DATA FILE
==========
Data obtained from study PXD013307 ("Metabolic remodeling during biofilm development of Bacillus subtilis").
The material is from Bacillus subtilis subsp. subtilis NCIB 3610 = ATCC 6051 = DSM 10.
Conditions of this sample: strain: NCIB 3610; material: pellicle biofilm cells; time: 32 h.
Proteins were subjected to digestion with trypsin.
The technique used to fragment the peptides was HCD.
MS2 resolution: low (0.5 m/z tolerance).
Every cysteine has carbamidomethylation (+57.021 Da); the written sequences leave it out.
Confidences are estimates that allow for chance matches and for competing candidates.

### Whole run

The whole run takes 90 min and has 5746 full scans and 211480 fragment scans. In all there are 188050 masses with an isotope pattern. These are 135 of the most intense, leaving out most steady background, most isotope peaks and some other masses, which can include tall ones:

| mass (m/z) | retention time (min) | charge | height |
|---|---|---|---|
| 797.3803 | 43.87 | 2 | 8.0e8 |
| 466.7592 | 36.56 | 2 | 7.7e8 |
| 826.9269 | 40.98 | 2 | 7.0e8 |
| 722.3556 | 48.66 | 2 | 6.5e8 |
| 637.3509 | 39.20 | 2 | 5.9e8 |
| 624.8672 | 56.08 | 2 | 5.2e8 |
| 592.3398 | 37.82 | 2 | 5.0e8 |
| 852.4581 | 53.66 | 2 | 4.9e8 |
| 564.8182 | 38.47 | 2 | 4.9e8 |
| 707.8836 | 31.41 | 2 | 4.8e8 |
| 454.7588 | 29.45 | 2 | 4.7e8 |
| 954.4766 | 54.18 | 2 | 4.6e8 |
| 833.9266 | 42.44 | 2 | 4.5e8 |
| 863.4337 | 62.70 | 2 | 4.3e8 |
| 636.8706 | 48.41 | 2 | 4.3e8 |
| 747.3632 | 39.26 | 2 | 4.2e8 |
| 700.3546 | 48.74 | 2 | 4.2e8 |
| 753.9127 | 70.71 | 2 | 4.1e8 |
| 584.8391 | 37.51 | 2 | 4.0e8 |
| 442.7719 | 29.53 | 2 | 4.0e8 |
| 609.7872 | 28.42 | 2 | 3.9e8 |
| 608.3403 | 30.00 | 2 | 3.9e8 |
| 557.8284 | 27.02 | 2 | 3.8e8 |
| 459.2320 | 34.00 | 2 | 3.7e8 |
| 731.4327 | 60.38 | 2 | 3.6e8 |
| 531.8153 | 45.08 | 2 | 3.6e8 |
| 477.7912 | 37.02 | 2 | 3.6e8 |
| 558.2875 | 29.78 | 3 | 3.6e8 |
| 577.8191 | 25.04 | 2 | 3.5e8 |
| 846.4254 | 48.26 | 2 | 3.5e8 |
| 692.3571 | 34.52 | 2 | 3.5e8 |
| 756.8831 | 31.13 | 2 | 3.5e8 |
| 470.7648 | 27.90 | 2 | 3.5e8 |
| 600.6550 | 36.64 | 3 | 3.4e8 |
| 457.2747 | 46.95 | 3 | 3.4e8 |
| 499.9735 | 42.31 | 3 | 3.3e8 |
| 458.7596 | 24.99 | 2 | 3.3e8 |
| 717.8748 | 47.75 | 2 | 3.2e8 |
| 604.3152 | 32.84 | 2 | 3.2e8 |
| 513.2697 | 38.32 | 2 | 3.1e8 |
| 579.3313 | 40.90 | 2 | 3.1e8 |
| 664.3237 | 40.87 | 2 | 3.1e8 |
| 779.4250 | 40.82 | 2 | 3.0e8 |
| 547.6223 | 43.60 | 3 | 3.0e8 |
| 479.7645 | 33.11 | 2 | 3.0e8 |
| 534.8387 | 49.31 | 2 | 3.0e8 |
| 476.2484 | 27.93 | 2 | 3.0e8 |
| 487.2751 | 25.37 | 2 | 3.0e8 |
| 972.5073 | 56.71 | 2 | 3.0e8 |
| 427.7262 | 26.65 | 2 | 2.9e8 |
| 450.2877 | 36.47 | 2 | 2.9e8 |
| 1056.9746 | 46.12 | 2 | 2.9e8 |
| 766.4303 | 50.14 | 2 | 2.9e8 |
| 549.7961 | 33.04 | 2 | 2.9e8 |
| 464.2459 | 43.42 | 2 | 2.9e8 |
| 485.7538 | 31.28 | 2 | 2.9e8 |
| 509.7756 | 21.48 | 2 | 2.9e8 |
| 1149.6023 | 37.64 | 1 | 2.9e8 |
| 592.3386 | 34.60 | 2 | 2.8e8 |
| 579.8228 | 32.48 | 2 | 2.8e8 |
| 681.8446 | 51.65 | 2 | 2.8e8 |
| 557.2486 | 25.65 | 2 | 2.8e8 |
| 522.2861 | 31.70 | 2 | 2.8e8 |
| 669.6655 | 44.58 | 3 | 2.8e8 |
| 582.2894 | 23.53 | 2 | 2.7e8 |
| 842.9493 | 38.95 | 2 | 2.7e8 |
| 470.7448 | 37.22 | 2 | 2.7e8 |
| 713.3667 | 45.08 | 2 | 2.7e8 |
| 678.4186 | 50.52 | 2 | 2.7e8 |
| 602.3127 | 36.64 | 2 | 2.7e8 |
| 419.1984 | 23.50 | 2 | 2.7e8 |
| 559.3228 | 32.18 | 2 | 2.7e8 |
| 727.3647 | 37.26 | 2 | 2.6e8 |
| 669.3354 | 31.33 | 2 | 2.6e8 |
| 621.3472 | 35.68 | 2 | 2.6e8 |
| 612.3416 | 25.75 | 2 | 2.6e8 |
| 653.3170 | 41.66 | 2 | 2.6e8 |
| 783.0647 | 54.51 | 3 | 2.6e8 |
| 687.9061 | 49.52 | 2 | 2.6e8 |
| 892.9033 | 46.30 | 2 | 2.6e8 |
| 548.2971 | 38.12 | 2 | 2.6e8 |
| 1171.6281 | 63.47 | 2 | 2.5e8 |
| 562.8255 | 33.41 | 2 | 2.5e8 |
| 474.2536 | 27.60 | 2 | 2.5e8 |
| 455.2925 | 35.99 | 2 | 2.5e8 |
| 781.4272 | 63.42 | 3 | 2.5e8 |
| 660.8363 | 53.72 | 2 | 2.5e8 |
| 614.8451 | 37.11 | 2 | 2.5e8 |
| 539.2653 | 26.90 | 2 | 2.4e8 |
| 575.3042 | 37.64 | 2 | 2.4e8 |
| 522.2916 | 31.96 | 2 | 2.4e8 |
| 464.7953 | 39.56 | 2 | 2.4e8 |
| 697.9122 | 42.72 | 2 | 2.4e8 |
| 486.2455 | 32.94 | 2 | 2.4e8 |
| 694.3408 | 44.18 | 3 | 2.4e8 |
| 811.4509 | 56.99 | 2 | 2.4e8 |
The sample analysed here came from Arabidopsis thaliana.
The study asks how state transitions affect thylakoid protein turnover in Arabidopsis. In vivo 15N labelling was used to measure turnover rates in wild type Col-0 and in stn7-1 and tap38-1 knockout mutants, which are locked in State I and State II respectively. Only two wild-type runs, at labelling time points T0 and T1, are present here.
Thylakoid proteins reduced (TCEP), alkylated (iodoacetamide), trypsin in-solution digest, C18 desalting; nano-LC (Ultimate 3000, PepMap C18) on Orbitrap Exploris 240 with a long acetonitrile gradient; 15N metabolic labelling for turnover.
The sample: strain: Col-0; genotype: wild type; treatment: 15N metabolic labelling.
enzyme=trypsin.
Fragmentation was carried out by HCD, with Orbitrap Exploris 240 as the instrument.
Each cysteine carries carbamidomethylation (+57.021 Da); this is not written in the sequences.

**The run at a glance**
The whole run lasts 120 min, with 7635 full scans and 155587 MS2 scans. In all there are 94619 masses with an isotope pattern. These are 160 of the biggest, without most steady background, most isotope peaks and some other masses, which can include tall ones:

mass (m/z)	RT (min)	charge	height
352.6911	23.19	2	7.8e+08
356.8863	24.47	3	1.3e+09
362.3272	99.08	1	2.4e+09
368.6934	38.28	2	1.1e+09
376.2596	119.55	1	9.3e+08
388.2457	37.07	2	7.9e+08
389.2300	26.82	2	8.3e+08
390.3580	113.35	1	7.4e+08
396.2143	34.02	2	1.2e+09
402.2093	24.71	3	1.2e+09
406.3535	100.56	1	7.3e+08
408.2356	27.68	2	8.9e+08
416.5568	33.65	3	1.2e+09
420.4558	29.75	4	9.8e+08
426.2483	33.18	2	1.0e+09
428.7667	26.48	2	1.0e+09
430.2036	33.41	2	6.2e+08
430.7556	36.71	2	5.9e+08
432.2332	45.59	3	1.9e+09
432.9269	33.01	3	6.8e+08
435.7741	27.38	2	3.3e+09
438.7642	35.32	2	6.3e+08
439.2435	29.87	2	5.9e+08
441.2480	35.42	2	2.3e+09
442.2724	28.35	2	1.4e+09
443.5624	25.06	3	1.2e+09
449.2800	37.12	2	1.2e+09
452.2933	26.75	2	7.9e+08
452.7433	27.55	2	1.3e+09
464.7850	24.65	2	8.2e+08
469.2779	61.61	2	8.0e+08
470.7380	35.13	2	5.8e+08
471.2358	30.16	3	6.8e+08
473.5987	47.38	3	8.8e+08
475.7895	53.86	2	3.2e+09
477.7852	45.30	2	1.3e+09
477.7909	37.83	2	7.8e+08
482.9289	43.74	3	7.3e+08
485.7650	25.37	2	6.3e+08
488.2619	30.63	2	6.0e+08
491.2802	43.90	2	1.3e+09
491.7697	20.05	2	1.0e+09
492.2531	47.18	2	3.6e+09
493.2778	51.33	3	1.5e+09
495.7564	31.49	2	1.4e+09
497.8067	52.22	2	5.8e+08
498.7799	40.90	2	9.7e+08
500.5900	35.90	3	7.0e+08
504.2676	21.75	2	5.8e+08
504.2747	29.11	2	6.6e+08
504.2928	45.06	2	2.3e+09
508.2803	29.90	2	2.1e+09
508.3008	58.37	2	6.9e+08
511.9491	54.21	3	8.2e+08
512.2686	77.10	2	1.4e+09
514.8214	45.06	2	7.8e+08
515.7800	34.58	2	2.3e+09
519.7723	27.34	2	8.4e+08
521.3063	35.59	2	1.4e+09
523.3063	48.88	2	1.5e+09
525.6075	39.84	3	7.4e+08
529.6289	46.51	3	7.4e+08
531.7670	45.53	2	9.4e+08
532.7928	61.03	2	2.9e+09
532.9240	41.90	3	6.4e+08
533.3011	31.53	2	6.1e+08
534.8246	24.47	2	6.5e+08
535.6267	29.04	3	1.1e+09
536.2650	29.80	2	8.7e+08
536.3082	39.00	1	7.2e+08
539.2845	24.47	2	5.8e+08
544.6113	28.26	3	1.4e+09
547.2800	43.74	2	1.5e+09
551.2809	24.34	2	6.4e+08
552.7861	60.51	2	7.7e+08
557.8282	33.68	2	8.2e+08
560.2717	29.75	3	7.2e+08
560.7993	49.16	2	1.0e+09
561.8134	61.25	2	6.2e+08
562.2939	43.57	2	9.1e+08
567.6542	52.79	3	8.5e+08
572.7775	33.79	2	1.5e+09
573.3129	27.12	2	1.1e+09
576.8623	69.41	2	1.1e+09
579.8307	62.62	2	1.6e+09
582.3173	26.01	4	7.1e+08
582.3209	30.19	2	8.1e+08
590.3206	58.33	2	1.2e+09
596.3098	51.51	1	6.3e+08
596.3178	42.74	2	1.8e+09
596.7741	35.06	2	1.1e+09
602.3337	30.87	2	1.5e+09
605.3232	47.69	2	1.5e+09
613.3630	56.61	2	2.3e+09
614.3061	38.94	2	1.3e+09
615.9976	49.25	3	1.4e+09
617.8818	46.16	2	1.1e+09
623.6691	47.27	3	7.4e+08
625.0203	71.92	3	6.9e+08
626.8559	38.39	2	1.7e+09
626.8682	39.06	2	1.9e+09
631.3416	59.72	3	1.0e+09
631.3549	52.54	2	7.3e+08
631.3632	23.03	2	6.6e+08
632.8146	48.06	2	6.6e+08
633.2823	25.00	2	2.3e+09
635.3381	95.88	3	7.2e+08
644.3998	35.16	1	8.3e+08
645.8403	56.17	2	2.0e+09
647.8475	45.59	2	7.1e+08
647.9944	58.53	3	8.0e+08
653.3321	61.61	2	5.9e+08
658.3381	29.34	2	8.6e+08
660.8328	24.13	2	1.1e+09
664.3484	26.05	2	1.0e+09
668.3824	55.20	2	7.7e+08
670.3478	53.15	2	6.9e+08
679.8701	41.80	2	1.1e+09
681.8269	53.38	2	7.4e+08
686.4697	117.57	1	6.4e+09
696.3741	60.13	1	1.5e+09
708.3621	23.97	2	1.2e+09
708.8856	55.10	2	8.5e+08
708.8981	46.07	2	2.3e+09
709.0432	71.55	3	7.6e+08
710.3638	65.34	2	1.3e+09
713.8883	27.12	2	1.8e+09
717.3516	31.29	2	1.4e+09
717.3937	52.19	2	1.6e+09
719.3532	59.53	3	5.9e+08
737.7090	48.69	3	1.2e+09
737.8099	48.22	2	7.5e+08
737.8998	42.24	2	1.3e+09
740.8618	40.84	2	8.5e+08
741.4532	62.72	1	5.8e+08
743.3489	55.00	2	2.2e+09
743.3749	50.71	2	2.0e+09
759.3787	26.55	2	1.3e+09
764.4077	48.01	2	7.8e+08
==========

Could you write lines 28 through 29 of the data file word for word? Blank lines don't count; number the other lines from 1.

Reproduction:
| 747.3632 | 39.26 | 2 | 4.2e8 |
| 700.3546 | 48.74 | 2 | 4.2e8 |